.Referring, now, to the acts of negligence charged in the complaint, and. the .evidence at the trial on that subject, the prominent question of fact:in:· the case is ithe condition of the new track on which the wrecking-car stood at the time of the casualty, and whether it was well built. SeveraLwitnesses testify that immediately after the car was overturned the north rail was observed to be two to four inches lower than the sou th rail, and those who deny.thestatement seem not to have given much attention to the matter. If such was the fact. it may have been due to carelessness in construotion in placing t.he rails in that position, or to the sinking of the north rail under the weight of the wrecking-car. In the hitter case, the result would indicate that the rails were not adequately supported by ties. One witness testifies that only three ties were laill under: each rail; others say four to six were laid; and still others give varying numbers, up to ten or twelve.. Whether the north rail was first laid lower than the other, or sunk in the tnud under the wrecking-car, if in fact it was lower than the other immediately after the casualty, it was obviously a fault in construction. The track was straight at that point, and therefore there was no reason for placing one rail higher than the other, as is usual on curves. It is to be observed, also, that the new track was not intended for temporary use in removing the wreckage only, but was for the general traffic of the road during the following day. and perhaps longer. Under all the circumstances prevailing at the time, the duty of the company to restore the track as speedily as possible, and for that purpose to go on with the work at night, through rain and mud, no one will contend that the company shohld be held to the same care in building its track as would be demanded under more favorable. conditions. Nevertheless, some care was neoessary to make a track adequate to the support and safe passage of trains; not aloIJe in thE! iriterest of the public, who were using the road extensively,. but also in the interest of the employes of the company who should be sent over the road. With certain well-understood qualifications,. which.'it is not necessary to definein this connection, a servant is as fully, entitled to a safe track as any traveler over the road. If the traok Was in fact defective, and by the use of more ties or in any other way it could: have been made safe forthe wrecking-car, the duty of the company ihtlultregard is clear and unmistakable. It seemato be conceded that the north rail, being lower. than the other, would operate to deflect the load on the derrick in the manner arid to the extent which . actually occurred; so that it was a material question for the jury to consider whether the north rail of the new track was first placed lower than the south rail, or, not being so·placed, whether it sunk tmderthe wrecking-car, arid thus <laused the load on the derrick to swing to the north and overturn the car. But, if this be allowed, we are urged to declare that the new track was laid by fellow-servants of Wilson, for whose negligent acts the company cannot be charged .at'the 8uit of one of their number. But our vision is nd so· limited, since we are bound to find the directing mind of the company, and that is a matter of no embarrassment in this instance.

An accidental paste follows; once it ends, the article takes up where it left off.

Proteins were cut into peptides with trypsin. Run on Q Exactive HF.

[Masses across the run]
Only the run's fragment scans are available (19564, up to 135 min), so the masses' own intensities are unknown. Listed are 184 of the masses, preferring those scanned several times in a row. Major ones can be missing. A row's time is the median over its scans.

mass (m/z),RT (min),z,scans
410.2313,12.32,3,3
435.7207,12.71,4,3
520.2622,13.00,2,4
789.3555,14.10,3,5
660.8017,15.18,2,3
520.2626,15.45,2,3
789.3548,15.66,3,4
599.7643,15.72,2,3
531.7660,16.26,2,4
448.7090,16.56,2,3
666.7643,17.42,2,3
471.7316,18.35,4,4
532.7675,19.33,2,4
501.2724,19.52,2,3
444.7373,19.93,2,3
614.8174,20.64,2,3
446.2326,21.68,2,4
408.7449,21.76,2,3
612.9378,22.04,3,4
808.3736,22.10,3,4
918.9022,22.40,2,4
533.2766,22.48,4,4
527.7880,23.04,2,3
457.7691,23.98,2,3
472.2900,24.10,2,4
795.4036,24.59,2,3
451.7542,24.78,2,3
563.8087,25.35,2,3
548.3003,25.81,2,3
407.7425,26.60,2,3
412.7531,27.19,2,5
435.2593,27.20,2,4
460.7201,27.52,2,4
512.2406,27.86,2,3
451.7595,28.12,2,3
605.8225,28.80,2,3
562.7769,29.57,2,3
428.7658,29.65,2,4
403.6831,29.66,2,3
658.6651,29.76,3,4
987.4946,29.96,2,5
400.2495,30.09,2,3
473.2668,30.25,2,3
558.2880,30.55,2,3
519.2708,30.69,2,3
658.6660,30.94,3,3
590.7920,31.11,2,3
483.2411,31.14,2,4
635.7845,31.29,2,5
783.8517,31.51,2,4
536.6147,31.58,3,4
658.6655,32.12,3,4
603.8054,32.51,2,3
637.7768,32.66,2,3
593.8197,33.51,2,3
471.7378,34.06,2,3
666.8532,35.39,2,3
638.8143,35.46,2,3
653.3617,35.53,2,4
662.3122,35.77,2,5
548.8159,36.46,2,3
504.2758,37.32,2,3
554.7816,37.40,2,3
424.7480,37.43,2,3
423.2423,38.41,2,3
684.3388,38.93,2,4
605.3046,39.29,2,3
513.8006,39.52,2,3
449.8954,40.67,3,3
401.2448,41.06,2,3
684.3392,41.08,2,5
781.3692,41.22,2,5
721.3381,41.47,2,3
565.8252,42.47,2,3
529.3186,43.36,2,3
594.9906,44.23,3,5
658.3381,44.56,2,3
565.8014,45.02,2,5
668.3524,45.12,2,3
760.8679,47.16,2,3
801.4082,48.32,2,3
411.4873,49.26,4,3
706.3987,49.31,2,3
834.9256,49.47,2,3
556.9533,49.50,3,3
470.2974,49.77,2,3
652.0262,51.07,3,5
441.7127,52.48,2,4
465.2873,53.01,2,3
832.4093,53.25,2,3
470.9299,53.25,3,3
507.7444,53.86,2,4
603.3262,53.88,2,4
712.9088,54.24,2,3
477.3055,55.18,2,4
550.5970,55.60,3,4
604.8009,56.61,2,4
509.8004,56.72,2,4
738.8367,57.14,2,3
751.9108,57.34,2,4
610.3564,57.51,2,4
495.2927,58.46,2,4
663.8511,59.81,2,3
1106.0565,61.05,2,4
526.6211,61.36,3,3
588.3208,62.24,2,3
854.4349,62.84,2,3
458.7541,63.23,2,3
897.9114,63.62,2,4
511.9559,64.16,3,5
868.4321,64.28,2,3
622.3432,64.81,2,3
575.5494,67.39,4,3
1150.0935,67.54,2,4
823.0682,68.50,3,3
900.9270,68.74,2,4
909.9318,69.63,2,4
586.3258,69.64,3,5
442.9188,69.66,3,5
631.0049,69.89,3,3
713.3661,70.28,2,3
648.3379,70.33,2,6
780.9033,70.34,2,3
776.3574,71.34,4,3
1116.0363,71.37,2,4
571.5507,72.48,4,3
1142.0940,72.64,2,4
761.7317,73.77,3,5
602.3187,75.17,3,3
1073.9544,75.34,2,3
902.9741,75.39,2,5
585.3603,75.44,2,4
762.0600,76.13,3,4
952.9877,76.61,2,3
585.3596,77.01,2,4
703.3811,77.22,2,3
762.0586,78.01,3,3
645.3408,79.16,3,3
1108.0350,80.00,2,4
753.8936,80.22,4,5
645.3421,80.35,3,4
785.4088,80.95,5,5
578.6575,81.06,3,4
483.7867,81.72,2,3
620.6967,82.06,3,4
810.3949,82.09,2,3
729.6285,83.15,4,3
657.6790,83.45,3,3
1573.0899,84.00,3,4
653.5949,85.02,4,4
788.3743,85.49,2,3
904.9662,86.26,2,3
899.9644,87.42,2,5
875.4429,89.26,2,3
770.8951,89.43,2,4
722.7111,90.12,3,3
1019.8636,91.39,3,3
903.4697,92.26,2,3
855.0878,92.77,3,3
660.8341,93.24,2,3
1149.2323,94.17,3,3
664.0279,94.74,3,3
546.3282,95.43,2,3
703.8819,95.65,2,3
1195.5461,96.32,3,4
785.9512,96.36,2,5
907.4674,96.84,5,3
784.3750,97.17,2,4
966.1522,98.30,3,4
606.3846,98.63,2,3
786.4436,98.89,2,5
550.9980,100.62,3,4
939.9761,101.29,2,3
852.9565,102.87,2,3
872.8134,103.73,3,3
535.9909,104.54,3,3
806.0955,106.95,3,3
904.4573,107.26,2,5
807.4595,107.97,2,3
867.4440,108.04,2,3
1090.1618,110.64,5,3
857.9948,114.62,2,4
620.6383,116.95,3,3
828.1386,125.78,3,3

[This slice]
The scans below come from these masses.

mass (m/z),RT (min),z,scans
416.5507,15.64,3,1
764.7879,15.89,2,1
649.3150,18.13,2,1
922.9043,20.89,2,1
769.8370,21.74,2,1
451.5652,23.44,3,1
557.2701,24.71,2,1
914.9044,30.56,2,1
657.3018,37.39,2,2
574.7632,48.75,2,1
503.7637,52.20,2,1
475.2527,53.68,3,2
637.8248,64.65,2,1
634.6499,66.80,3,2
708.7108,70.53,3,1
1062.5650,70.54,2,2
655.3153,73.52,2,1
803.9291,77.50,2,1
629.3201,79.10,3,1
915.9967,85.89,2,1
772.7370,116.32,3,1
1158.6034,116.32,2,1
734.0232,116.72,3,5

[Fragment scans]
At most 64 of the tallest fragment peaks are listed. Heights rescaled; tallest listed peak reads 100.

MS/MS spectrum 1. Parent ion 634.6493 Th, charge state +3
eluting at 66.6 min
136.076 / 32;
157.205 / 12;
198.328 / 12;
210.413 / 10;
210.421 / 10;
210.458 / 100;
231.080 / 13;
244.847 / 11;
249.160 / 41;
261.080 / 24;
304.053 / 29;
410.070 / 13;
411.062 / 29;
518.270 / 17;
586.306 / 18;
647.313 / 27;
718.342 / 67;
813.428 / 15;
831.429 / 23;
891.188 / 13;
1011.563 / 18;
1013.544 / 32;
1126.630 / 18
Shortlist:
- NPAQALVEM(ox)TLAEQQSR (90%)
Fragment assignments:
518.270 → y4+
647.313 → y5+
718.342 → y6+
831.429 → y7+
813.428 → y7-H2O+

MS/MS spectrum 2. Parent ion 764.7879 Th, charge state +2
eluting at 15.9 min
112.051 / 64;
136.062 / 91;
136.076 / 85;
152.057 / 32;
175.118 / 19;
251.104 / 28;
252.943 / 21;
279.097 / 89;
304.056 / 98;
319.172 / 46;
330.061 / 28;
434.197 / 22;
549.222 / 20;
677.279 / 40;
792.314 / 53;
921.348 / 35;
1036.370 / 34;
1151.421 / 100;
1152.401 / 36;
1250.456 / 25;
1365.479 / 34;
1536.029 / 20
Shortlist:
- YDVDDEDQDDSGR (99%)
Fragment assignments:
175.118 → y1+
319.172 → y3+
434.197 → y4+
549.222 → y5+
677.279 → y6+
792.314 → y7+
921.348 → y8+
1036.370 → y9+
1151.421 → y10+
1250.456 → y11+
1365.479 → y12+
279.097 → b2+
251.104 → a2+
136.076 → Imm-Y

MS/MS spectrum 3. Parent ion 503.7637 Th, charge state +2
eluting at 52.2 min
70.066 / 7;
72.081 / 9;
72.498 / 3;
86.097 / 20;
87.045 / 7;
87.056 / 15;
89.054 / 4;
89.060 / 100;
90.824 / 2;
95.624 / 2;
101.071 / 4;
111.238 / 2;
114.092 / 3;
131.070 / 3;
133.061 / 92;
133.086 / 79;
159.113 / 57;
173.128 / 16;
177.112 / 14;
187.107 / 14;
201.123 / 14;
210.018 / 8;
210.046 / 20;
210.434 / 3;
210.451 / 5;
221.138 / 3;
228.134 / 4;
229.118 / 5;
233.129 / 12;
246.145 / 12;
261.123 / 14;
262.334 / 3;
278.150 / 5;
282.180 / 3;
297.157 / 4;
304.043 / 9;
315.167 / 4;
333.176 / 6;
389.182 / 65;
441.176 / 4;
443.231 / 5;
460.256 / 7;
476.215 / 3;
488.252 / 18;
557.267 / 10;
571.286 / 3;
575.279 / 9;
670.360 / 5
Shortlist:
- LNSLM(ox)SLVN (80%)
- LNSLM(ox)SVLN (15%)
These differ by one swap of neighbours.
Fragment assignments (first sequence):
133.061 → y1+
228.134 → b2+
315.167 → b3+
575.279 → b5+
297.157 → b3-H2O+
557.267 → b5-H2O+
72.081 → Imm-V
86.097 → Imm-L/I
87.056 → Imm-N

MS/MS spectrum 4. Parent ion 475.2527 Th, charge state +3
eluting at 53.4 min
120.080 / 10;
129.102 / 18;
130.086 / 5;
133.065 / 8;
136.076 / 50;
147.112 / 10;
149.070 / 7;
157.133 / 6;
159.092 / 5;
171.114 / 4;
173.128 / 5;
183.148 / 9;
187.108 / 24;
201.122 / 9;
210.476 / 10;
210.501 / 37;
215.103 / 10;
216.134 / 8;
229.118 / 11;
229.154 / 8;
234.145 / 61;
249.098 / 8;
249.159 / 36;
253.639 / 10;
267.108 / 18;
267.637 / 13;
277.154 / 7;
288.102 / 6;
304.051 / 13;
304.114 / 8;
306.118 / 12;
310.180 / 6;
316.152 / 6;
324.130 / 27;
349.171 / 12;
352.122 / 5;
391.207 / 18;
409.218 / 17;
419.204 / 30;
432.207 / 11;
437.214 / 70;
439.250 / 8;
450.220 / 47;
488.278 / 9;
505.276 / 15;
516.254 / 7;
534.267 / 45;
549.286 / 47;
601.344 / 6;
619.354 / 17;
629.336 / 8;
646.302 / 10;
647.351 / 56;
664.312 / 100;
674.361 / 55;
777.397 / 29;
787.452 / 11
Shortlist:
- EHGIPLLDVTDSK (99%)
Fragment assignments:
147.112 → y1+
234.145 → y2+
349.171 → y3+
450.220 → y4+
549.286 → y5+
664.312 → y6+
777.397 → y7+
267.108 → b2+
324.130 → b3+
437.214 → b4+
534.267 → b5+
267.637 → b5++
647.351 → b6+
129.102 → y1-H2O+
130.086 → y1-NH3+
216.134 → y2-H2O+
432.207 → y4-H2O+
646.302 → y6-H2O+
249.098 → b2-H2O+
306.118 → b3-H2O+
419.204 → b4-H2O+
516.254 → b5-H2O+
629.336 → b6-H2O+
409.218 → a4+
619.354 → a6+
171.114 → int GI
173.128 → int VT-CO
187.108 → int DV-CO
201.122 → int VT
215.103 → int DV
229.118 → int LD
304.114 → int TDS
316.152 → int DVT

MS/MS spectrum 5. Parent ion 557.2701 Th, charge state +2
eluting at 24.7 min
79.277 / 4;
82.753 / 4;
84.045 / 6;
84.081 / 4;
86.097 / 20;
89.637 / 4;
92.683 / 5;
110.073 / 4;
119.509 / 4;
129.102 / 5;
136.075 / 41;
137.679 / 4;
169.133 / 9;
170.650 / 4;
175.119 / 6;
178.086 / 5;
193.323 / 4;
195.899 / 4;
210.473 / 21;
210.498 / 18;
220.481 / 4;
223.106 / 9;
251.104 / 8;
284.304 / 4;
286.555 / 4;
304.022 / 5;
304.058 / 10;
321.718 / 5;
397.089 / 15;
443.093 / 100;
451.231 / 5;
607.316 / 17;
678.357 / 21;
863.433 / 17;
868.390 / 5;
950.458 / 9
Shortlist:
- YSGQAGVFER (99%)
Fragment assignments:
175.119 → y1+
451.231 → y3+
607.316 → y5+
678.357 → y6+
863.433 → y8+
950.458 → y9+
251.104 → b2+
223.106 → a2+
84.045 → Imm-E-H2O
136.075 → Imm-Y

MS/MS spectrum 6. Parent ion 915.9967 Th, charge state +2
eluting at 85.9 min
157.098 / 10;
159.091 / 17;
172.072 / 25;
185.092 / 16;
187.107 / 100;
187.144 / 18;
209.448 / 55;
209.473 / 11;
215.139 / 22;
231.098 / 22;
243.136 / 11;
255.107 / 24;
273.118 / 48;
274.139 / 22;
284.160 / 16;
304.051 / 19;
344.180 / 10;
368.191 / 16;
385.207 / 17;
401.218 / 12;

& S. F. R.